Fiction > Harvard Classics > Æsop > Fables
  PREVIOUS
CONTENTS · BOOK CONTENTS · BIBLIOGRAPHIC RECORD
Æsop. (Sixth century B.C.)  Fables.
The Harvard Classics.  1909–14.
 
The Fox and the Goat
 
 
BY an unlucky chance a Fox fell into a deep well from which he could not get out. A Goat passed by shortly afterwards, and asked the Fox what he was doing down there. “Oh, have you not heard?” said the Fox; “there is going to be a great drought, so I jumped down here in order to be sure to have water by me. Why don’t you come down too?” The Goat thought well of this advice, and jumped down into the well. But the Fox immediately jumped on her back, and by putting his foot on her long horns managed to jump up to the edge of the well. “Good-bye, friend,” said the Fox, “remember next time,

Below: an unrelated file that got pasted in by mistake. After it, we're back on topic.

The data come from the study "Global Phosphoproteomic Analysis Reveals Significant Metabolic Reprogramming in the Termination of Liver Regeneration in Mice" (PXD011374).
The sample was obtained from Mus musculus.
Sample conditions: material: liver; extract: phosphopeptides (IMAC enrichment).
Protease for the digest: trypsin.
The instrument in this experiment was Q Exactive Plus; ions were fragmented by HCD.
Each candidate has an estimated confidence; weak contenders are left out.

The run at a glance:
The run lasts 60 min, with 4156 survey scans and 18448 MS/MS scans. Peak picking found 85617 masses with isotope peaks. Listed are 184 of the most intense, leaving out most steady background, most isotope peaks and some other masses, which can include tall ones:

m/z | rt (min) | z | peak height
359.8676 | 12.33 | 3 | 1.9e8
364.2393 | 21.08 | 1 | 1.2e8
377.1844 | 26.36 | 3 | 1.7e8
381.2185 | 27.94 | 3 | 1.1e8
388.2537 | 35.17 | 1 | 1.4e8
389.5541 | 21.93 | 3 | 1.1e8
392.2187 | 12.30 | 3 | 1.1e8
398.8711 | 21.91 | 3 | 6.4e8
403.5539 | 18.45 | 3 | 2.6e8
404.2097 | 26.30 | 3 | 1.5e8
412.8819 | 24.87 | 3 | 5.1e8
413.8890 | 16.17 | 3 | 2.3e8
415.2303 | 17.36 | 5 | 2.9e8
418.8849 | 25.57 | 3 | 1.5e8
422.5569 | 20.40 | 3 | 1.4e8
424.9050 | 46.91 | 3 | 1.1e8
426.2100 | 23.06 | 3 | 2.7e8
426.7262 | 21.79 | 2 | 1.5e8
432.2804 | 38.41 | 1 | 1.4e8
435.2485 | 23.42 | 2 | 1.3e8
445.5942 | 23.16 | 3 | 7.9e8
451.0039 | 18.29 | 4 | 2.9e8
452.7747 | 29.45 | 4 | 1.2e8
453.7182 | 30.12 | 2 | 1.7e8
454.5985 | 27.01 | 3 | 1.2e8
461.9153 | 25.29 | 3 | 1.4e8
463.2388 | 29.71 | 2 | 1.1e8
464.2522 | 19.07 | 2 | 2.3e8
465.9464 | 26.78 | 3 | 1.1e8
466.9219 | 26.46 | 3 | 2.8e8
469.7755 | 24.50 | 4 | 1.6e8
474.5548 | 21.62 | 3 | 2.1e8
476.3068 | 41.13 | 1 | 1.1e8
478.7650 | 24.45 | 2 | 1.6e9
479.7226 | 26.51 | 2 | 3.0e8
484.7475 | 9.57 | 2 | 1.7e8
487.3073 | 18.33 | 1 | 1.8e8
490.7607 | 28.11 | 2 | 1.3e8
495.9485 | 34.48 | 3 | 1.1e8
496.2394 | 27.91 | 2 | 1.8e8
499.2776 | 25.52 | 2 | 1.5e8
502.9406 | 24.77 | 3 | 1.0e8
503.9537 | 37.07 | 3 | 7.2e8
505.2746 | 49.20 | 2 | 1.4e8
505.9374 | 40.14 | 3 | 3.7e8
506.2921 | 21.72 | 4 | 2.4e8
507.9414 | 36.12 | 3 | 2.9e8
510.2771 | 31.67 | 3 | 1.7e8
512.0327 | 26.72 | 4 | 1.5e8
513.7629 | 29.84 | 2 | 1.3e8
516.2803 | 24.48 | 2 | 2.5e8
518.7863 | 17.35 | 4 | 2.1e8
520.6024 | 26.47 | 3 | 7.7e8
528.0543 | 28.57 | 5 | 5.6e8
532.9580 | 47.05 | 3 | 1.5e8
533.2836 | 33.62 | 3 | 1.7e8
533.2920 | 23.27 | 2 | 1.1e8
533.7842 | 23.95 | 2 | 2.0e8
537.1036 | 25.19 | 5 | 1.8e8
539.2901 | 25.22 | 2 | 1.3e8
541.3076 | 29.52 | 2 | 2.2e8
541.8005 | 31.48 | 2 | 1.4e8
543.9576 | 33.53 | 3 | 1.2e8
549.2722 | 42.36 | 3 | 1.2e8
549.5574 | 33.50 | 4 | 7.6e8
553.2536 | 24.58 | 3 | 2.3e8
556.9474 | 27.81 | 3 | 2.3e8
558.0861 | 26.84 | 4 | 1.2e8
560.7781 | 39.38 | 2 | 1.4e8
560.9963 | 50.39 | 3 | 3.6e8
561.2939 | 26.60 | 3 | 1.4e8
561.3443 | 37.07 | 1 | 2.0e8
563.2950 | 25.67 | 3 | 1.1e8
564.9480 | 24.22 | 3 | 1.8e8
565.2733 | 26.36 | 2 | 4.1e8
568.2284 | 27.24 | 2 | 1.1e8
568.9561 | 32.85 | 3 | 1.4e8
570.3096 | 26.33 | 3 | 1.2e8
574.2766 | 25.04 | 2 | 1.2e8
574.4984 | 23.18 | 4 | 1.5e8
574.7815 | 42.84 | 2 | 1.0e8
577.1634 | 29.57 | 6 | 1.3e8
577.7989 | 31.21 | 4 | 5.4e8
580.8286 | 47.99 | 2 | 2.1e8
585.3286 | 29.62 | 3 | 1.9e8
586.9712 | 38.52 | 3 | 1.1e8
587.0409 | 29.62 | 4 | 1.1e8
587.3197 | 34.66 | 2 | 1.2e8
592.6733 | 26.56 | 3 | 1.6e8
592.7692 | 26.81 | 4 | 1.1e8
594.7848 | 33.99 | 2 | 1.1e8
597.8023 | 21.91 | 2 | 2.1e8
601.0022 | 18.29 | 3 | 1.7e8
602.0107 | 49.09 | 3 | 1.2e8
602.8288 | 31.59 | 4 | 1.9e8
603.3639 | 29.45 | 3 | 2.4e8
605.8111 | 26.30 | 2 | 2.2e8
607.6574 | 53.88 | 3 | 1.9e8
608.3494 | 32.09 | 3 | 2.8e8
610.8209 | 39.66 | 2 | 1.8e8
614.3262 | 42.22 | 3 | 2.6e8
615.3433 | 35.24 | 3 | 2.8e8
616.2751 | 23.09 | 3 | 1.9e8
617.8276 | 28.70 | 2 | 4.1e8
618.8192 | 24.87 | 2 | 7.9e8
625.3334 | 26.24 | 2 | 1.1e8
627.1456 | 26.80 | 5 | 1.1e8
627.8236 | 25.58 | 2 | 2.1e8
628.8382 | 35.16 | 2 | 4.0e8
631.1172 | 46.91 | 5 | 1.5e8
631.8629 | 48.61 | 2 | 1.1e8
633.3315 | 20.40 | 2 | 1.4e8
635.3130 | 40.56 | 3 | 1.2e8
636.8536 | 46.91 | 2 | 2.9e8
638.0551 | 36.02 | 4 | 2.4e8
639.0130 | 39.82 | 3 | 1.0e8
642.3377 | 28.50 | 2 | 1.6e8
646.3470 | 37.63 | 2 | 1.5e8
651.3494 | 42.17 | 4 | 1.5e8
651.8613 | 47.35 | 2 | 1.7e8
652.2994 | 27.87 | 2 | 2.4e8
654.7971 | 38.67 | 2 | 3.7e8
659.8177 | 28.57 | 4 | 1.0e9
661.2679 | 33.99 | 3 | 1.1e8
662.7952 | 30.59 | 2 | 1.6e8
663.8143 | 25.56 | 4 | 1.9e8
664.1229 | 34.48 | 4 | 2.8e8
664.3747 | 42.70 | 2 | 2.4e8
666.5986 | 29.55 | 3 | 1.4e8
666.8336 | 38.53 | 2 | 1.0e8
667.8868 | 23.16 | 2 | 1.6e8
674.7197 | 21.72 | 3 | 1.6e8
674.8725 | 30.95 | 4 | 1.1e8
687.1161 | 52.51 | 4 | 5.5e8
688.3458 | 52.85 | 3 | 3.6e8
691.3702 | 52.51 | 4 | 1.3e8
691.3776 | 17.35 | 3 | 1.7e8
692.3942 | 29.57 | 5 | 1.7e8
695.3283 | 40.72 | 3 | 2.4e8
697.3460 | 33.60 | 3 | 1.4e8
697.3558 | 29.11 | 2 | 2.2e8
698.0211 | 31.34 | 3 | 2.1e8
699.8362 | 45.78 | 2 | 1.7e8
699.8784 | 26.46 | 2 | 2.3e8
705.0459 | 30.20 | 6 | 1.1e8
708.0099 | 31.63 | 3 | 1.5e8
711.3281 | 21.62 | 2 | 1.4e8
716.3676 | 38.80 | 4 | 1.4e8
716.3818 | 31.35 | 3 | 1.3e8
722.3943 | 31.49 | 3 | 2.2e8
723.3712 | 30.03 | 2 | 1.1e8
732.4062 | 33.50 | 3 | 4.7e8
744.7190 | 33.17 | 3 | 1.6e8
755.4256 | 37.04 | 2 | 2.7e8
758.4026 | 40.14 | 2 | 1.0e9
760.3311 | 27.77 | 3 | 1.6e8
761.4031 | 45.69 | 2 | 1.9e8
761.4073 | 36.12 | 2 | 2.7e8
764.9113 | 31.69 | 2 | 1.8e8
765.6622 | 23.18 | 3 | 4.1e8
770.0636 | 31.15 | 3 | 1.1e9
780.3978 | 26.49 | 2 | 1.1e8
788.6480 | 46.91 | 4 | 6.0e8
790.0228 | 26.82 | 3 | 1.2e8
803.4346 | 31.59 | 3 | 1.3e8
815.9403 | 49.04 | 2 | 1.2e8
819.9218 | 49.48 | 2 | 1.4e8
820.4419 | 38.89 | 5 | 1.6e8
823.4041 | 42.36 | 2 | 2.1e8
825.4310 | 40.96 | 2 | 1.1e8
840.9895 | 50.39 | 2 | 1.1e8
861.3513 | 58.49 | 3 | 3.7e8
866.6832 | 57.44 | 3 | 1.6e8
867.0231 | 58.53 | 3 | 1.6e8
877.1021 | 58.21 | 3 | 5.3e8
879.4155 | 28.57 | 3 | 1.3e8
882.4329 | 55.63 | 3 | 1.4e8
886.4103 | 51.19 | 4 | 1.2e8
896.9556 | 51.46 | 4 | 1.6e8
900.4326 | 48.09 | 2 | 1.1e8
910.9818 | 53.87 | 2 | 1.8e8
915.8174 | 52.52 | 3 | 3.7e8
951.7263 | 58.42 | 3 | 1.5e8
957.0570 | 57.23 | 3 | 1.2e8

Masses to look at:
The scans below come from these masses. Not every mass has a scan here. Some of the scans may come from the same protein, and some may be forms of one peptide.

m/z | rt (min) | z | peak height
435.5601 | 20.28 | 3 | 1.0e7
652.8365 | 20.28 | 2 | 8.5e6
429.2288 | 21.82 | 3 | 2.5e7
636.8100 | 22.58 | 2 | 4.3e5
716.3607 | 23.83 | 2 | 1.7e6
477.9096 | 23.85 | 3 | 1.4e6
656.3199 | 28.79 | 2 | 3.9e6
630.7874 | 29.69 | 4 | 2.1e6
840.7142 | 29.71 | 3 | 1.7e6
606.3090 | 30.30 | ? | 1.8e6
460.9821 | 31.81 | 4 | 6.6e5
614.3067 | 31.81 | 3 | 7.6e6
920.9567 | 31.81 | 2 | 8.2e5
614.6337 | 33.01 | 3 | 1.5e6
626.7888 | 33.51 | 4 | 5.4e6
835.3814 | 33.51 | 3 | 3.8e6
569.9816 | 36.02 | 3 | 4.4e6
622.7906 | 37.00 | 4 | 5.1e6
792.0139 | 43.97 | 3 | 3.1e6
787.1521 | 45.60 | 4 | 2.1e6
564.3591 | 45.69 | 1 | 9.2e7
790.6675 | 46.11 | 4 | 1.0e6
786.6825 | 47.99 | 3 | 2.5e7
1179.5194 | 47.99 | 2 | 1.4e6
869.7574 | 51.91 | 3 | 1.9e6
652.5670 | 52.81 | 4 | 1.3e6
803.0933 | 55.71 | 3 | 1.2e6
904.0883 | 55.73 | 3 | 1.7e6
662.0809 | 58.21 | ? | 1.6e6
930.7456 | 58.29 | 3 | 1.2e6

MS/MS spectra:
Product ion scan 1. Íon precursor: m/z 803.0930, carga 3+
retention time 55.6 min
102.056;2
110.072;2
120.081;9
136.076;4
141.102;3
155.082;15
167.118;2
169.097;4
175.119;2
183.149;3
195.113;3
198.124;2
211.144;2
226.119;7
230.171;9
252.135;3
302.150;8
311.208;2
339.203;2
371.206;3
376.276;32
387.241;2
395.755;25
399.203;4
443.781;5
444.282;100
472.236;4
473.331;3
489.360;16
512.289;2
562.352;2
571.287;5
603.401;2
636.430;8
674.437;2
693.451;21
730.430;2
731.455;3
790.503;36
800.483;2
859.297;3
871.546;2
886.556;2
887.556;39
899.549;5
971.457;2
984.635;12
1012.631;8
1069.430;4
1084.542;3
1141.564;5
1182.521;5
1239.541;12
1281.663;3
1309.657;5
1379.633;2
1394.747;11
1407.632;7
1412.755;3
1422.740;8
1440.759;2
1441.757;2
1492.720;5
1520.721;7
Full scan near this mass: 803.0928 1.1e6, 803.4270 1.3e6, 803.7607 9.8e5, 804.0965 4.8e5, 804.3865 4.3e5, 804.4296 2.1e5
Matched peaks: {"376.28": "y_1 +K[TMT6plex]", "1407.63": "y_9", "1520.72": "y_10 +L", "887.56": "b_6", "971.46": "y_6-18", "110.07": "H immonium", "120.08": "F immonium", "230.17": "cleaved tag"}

“NEVER TRUST THE ADVICE OF A MAN IN DIFFICULTIES.”
  And this is the end of Æsop’s Fables. HURRAH!
  1
 

CONTENTS · BOOK CONTENTS · BIBLIOGRAPHIC RECORD
  PREVIOUS
 
Loading
Click here to shop the Bartleby Bookstore.

Shakespeare · Bible · Strunk · Anatomy · Nonfiction · Quotations · Reference · Fiction · Poetry
© 1993–2014 Bartleby.com · [Top 150] · Subjects · Titles · Authors